We were particularly taken with his Cornish mining industry work (with which he produced a solo show of over 20 pieces).  For example, Levant, is a painting based on The Levant Mine.  Working almost continually and without interruption, in excess of 24,000 tons of tin and 130,000 tons of copper were produced during it’s 110 year life.

Levant’s main mine workings stretched along the coast in the area of St. Just in Penwith, approximately 7 miles north west of Penzance, and it reached 350 fathoms at it’s deepest level and extended way out under the floor of the Atlantic Ocean. Access to the lower levels was achieved by sinking two shafts out under the sea.  In 1919 Levant suffered a tragic mining disaster when the main-rod broke on the man-engine and of the 150 miners being brought up from below at the time more than 30 men and boys were killed and many more were seriously injured.

Levant was operational from 1820 until it’s closure in 1930. It was de-watered in the 1960’s by Geevor and was briefly worked again before passing into the care of The National Trust in 1967. It has steadily undergone a program of renovation and now features a fully working steam operated beam engine which is open to the general public on specific days.

gifted DC fashion illustrator hopes to find his "place"

In Uncategorized on April 22, 2009 at 11:18 am

Sometimes it is just nearly heartbreaking to receive a call from a young, gifted and talented artist.  Especially so when they are self-taught, struggling and market-knowledge poor – you can almost feel the angst.  They’re the types who are working unrelated, boring and stifling day jobs just to be able to draw at the end of the day and Rodney Jamon Woodland is feeling the pinch.  He’s got an interesting set of problems.  First, he both lives for and loves illustration and second, he ALSO does fashion illustration but doesn’t sew.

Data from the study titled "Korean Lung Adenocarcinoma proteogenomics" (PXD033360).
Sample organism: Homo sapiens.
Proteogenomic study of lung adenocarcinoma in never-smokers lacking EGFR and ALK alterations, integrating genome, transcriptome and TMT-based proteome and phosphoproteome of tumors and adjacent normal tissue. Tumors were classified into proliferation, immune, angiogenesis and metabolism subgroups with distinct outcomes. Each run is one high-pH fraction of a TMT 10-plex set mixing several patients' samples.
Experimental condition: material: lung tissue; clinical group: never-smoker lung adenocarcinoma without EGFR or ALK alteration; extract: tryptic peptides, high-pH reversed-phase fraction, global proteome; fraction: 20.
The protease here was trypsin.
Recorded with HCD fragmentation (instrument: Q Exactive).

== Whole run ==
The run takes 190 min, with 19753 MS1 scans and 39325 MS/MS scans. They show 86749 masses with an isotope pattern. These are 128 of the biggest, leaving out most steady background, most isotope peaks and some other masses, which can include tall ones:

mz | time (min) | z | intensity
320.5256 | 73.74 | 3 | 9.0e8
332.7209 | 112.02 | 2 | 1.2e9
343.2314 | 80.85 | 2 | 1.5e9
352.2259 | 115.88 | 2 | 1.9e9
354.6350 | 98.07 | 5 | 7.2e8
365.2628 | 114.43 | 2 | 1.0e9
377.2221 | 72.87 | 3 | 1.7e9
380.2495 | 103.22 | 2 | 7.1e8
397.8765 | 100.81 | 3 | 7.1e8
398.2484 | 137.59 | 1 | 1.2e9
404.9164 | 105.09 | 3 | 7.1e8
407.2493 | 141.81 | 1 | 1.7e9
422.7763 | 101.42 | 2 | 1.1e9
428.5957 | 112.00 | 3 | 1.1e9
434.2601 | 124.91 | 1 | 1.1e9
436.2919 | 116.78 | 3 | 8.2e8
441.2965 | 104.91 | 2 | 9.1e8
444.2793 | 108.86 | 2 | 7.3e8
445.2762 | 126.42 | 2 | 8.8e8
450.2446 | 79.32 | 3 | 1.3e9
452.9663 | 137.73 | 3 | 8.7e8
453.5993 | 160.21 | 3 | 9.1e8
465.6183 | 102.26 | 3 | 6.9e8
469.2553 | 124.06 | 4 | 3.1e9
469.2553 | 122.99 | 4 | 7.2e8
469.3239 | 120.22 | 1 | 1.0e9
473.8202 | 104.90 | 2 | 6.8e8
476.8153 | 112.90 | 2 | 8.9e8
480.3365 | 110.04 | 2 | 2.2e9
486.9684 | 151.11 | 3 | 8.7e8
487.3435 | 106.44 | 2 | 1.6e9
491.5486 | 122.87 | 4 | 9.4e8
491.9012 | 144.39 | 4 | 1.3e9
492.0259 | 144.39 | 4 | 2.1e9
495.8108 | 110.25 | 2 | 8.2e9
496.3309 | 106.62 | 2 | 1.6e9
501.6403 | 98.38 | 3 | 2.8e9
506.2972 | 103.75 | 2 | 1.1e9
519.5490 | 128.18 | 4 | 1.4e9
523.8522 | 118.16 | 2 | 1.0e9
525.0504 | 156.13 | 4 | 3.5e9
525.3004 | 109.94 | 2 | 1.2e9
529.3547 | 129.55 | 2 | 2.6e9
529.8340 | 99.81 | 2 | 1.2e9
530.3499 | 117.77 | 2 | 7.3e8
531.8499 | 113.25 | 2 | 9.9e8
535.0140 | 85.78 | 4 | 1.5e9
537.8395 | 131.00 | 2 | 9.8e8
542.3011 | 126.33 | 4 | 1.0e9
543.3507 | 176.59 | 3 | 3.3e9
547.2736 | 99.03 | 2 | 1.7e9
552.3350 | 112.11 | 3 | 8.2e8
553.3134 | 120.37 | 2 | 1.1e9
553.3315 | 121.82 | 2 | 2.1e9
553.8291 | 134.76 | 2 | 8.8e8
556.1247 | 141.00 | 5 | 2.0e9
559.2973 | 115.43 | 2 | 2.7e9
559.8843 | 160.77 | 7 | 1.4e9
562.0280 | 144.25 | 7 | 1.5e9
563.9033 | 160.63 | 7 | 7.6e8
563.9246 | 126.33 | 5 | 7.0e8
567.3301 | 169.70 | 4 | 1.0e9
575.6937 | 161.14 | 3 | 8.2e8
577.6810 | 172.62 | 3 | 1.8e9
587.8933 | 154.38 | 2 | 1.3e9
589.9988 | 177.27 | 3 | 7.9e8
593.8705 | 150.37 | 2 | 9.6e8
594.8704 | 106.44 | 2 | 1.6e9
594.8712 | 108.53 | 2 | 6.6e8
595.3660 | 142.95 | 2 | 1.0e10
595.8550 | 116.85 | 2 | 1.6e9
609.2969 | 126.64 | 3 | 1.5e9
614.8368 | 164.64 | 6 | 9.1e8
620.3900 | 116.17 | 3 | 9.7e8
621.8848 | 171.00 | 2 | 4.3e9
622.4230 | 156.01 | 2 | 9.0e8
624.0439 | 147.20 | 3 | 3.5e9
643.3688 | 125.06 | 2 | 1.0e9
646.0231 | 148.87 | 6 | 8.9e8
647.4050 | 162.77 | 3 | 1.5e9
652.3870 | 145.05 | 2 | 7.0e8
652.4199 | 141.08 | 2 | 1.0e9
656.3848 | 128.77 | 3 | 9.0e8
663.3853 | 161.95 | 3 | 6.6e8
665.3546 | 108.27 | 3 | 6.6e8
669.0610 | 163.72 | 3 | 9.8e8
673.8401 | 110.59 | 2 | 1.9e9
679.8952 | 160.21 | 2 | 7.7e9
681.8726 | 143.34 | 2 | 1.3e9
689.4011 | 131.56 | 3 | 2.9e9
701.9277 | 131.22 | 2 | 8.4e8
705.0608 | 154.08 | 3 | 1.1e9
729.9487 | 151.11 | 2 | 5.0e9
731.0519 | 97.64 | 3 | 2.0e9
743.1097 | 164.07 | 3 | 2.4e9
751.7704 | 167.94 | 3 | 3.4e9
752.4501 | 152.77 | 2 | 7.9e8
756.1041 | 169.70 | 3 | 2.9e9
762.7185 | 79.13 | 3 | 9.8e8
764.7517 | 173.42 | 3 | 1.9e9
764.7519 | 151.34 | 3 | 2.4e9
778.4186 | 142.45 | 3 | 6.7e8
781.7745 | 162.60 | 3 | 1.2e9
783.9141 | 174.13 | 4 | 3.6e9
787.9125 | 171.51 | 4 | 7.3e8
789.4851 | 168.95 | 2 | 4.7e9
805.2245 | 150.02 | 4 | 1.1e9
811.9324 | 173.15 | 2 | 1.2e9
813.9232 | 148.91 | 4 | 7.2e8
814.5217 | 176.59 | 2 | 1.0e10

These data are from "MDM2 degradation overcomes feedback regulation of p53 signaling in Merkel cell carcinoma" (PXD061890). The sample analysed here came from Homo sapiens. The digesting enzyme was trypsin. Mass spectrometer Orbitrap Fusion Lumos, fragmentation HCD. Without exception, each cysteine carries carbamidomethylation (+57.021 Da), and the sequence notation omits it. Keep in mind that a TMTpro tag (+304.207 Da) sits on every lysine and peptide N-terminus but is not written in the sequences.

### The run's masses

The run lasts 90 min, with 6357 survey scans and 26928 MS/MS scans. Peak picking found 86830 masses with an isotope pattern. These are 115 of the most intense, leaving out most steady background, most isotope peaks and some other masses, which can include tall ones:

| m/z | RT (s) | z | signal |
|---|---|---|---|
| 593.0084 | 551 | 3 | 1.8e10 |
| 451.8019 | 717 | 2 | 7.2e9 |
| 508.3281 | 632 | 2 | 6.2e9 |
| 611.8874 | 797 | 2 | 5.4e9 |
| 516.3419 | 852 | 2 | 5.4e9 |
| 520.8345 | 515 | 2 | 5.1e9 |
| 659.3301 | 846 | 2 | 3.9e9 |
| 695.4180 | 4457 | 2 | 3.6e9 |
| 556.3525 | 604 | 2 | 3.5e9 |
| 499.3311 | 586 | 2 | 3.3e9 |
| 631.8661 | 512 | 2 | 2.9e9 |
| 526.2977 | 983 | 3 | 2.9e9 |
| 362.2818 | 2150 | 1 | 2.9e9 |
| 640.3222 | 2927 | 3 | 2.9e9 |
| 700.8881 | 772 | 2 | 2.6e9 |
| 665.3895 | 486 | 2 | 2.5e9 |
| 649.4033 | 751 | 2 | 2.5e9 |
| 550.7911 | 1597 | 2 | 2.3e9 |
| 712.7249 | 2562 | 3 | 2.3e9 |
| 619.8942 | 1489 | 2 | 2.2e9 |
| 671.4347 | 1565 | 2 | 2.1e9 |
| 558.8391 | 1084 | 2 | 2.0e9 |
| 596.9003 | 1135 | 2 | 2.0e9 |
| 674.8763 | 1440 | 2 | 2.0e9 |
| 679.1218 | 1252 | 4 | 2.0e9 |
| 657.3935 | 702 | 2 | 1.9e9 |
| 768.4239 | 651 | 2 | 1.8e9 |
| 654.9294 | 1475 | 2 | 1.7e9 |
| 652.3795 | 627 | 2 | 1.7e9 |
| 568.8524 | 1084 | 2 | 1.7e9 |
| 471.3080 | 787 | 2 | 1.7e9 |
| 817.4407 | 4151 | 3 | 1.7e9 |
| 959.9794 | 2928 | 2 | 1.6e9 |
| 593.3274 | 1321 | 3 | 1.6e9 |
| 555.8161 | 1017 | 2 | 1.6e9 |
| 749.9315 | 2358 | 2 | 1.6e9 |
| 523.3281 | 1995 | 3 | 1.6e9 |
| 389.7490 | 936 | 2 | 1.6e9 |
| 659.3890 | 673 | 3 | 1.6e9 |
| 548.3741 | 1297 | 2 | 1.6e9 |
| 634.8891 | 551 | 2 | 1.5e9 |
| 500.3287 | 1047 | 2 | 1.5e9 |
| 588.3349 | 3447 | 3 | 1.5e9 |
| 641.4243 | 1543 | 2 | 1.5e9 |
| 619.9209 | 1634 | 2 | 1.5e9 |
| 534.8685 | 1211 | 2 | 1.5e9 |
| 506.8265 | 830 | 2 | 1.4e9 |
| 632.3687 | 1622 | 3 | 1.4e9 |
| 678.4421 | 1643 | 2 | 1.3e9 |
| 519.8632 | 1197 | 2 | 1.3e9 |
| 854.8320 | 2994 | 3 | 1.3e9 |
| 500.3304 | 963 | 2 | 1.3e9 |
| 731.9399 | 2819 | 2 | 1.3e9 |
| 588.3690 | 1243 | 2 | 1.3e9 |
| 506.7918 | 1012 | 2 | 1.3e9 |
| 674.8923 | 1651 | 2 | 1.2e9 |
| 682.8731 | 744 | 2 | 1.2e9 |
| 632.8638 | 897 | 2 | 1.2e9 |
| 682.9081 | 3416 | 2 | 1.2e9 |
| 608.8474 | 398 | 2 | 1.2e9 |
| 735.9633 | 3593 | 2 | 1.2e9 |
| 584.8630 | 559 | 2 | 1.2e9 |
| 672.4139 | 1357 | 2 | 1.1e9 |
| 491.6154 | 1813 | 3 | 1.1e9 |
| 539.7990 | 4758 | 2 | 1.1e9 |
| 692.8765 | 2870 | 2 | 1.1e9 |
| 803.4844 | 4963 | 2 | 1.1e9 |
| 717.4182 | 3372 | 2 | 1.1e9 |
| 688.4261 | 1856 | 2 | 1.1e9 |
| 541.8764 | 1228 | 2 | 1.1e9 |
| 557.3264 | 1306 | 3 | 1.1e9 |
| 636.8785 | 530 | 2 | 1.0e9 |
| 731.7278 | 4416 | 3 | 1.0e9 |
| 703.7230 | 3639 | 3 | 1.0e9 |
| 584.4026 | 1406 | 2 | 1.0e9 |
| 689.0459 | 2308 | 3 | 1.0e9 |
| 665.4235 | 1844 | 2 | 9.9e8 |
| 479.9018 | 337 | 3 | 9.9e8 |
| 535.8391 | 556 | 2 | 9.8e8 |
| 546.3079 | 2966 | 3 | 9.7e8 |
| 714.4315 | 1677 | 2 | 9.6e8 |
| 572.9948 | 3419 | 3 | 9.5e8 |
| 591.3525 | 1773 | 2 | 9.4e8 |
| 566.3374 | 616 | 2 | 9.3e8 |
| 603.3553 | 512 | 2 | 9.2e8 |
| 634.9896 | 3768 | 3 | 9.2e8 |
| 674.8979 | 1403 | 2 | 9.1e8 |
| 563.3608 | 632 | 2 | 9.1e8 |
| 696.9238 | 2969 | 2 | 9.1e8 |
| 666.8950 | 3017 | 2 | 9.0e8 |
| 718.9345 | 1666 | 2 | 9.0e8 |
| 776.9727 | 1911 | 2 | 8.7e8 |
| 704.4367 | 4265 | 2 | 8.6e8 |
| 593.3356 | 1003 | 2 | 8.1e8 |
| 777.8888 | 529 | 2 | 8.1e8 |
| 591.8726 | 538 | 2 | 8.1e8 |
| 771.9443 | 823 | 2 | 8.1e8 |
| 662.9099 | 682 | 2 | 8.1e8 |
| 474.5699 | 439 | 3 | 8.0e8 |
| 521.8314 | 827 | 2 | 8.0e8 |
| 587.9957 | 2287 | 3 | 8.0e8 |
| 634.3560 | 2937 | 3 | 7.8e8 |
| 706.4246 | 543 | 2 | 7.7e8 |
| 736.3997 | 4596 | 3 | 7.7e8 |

Is there a place for a fashion illustrator in the DC art market, he asks?  Everyone tells him to go up to New York and he brightly says to this art advisor – if I go up to New York, won’t I just be competing with everyone ELSE?  Yup, and with no formal training.  So I give him a few (free) basic pointers, and like most artists he doesn’t yet have his marketing package polished and ready to go (STEP NUMBER ONE PEOPLE!) – but those fashion illustrations?  Wow!  Style AND Grace.

Woodland explains, “I just know if I could just get the right people to see my illustrations, I’d be in!  I’ve been gifted.”  And therein is the challenge for all artists – the right connections at the right time when the world is spinning at 30 degrees and the moon is a Brubel’s Snow Maiden blue and you haven’t done anything lately to deserve some bad karma.  Networking!  Networking!  Networking!  Creative Thinking!  Creative Thinking!  Creative Thinking!  So while Woodland ponders some of our early advice, here’s a few peaks at two of his recent creations. 



reworked quick sketch

In Uncategorized on April 20, 2009 at 12:44 pm


holy prayer card collage: marguerite bourgeoys (premier institutrice)

In Uncategorized on April 18, 2009 at 9:33 pm


paper source paper flowers

In Uncategorized on April 18, 2009 at 12:55 pm

Christine and I took Penelope’s paper flower construction class today over at Paper Source in Alexandria where we learned the best weight of paper to use in constructing large paper flowers, the template size, how to use grommets and eyelits, ways of using punches to make multiple cut-outs, and the difference between bone scoring and teflon scoring tools.  While we were there, we saw some beautiful, almost cloth, papers both treated and untreated with glazing.  Just gorgeous.